Entering America: The Washington Avenue Immigration Station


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In the early 1600s, Europeans began arriving in the Philadelphia area, inhabited at the time by members of the Lenape tribe. Over the next four hundred years, immigrants, affected by various social, political, geographic, and economic factors, would continue to leave their countries of origin and settle in Philadelphia. While the population of the United States grew throughout this time period, the late nineteenth and early twentieth centuries saw an especially large boom in the growth of cities. As the American population shifted from predominantly rural to predominantly urban, immigrants also began settling in cities in large numbers.

Despite its location over a hundred miles from the ocean, Philadelphia served as the port of entry for 1.3 million immigrants from 1815 to 1985. In 1873, two steamship lines, the American Line and the Red Star line, began regular steamship service between Europe and Philadelphia. Other companies also began offering service to Philadelphia including the Hamburg-American Line, which operated runs between Hamburg, Germany and Philadelphia beginning in 1898. From 1873 until the enacting of stricter immigration quotas in 1924, over one million immigrants arrived in Philadelphia. These immigrants received health inspections at various locations on the Delaware River before disembarking at the immigration stations in Philadelphia and passing through customs.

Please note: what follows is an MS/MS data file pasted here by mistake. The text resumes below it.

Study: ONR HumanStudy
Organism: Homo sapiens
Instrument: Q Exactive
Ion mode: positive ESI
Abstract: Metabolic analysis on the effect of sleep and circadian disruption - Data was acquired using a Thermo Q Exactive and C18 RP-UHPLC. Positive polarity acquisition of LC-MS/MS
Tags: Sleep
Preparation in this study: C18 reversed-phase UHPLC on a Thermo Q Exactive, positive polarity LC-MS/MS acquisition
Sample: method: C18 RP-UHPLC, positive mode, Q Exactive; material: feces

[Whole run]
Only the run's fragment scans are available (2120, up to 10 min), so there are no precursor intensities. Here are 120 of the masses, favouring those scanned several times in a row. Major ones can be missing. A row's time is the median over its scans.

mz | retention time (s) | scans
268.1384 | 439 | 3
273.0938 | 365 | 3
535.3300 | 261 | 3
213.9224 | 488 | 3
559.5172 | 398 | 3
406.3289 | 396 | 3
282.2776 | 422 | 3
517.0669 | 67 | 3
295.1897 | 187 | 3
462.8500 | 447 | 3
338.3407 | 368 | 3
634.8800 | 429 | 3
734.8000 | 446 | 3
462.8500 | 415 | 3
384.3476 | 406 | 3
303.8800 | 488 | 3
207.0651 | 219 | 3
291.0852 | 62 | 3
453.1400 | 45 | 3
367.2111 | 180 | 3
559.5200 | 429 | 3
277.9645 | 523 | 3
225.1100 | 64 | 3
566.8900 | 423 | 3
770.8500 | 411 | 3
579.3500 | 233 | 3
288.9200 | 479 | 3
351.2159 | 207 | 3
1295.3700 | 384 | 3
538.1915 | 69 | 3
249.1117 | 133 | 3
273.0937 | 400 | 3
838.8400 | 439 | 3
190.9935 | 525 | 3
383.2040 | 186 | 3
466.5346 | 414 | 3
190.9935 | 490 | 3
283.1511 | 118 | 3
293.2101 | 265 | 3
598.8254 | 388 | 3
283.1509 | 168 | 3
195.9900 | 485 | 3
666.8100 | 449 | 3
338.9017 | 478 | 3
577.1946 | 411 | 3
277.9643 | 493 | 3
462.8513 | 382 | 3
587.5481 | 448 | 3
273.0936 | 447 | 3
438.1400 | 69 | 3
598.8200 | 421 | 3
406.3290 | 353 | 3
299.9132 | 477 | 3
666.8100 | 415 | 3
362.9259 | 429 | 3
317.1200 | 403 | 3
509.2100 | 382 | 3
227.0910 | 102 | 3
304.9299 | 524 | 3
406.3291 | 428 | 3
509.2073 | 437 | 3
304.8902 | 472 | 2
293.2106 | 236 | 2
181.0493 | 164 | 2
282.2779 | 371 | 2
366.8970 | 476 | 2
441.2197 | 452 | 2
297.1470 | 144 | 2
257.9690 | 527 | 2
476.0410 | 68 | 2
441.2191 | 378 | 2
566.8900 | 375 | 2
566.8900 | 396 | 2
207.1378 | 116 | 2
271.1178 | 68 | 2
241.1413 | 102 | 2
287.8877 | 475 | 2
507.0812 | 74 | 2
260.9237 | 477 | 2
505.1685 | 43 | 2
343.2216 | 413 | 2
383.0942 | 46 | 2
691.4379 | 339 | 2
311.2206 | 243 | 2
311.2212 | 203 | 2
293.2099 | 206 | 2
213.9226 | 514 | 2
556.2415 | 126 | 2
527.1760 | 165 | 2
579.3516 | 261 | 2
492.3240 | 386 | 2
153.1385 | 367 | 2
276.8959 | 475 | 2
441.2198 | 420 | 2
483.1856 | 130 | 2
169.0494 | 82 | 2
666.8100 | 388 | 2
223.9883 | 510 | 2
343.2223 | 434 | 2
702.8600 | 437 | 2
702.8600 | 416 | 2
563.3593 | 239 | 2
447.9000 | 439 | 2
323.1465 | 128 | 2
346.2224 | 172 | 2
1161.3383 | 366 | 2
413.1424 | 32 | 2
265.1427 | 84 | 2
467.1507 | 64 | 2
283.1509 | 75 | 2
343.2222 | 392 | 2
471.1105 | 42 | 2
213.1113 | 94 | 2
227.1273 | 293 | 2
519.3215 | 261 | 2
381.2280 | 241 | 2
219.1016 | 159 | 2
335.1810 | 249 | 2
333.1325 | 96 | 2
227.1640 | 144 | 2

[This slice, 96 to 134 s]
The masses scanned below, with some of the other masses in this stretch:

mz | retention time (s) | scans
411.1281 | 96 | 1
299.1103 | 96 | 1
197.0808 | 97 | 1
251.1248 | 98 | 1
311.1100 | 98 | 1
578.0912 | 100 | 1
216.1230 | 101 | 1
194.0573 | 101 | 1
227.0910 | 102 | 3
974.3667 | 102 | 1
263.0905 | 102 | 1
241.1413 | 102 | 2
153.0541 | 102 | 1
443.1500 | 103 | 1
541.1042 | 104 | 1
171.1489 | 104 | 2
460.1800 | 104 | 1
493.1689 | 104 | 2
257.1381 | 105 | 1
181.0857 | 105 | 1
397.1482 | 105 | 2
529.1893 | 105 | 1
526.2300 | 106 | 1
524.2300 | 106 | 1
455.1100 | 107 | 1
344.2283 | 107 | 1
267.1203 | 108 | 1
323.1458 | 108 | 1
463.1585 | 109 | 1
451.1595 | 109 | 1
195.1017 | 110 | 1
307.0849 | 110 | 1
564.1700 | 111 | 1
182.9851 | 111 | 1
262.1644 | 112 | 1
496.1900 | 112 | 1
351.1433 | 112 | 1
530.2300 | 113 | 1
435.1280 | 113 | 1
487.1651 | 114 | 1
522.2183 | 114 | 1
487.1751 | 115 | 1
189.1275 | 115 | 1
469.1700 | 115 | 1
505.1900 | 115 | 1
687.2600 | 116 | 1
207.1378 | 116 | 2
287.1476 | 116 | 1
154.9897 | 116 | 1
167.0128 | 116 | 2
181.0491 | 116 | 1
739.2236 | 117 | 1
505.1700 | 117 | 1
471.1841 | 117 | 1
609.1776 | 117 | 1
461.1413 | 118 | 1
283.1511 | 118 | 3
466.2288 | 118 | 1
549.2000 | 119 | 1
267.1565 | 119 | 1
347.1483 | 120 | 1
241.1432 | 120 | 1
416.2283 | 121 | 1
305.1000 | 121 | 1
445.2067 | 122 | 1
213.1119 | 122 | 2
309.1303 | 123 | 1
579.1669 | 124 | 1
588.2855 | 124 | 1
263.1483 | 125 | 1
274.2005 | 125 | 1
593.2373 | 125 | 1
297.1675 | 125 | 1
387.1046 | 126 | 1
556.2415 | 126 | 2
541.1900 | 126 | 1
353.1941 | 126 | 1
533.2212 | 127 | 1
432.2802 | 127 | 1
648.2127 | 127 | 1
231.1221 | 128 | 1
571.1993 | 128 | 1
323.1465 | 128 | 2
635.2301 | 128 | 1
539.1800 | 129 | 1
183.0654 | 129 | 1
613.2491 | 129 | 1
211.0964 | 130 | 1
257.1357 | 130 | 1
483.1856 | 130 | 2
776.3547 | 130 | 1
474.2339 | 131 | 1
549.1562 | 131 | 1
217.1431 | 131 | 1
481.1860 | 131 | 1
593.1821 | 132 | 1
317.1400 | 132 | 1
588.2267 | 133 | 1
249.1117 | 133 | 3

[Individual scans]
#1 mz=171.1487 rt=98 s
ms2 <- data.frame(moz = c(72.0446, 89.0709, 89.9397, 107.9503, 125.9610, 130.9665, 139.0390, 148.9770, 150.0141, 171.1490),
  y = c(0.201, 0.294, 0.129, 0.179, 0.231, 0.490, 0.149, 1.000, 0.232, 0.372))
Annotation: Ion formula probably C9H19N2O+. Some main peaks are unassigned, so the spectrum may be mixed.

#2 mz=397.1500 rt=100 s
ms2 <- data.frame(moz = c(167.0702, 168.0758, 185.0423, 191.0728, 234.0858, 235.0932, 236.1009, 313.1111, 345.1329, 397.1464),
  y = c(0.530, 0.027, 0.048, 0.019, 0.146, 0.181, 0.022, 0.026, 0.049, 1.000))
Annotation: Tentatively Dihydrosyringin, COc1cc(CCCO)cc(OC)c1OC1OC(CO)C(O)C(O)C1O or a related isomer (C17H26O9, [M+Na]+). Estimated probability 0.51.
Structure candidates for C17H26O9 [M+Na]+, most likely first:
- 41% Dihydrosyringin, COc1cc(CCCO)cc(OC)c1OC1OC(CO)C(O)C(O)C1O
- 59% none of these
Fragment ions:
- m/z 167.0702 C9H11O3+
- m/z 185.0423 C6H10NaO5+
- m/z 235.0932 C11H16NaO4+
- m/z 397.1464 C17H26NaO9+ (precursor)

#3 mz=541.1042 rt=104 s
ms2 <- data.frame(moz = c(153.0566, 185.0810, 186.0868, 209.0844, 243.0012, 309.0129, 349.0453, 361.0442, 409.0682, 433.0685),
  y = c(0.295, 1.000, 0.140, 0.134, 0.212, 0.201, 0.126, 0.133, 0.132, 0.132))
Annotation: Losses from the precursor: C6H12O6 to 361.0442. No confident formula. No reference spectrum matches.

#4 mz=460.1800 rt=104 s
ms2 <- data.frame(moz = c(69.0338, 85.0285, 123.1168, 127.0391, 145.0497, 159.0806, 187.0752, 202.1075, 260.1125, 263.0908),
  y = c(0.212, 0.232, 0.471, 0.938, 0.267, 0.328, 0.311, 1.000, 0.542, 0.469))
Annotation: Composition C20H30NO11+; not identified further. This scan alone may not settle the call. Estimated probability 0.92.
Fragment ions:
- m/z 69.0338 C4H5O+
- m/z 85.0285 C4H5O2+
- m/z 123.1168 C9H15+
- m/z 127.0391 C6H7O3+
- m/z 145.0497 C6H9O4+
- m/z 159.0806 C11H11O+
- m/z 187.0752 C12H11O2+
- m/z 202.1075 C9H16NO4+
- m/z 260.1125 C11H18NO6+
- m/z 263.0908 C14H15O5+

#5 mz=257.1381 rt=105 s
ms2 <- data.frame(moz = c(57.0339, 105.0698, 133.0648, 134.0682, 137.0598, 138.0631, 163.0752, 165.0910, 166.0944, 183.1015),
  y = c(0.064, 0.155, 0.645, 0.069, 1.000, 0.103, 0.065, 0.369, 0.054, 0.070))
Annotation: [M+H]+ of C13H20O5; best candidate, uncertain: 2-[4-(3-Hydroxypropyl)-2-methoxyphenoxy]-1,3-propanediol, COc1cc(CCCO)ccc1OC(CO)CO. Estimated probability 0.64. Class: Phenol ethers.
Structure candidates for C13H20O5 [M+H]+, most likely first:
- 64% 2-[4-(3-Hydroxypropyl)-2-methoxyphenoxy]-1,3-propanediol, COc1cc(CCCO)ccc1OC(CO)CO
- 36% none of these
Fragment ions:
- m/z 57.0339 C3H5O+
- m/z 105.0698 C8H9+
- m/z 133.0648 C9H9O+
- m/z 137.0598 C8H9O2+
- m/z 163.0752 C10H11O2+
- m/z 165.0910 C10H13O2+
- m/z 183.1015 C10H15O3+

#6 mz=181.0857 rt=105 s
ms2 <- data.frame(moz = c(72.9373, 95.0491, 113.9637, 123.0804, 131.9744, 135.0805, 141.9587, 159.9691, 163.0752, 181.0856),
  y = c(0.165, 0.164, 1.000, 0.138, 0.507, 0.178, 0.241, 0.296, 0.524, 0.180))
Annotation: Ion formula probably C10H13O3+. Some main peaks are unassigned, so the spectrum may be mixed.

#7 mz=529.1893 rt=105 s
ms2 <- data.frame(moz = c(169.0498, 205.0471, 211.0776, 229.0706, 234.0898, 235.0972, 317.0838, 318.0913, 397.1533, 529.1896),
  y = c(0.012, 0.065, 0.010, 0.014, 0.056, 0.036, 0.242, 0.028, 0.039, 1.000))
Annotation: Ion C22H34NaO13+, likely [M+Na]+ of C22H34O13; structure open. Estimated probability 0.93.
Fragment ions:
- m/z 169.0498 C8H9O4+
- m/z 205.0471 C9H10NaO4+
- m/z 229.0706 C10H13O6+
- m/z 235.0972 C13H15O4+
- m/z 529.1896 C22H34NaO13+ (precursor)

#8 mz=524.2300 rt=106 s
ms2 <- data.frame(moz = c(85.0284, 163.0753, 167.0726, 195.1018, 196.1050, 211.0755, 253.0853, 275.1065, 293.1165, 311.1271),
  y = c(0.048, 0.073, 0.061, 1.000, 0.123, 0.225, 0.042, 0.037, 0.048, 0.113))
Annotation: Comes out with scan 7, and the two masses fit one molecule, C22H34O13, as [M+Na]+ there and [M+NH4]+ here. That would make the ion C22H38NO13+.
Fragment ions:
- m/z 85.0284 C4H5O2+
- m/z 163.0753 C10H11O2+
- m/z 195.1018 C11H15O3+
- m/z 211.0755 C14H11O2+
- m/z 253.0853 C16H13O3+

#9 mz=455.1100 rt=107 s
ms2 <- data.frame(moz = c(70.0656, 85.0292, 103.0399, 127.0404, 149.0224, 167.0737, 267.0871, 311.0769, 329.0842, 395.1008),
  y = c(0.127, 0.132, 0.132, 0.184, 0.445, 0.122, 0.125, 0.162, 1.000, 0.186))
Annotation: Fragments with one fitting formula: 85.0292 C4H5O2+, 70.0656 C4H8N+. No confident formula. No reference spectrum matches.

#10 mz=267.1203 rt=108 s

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The Washington Avenue Immigration Station, the first of these stations, was built by the Pennsylvania Railroad in the 1870s on a pier located where Washington Avenue approaches the Delaware River. After completing all their paperwork at the station, some immigrants found employment and housing in Philadelphia while others traveled on to different locations. Since the station was owned by the railroad, train tickets were readily available for purchase, and many immigrants chose to board trains for destinations throughout the United States. The Washington Avenue Station was demolished in 1915.

As in cities across the country, the increase in immigration to Philadelphia brought new cultural customs and traditions as well as ethnic and economic tensions that influenced the development of the city and continue to have an effect on American history and policy today.

Sources
Miller, Fredric M. “Immigration through the Port of Philadelphia.” In Forgotten Doors: The Other Ports of Entry to the United States, edited by M. Mark Stolarik, 37-54. Philadelphia: Balch Institute Press, 1988.

Miller, Fredric M. “Philadelphia: Immigrant City.” Balch Online Resources.

Sitarski, Stephen M. “From Weccacoe to South Philadelphia: The Changing Face of a Neighborhood.” Pennsylvania Legacies 7, no. 2 (November 2007).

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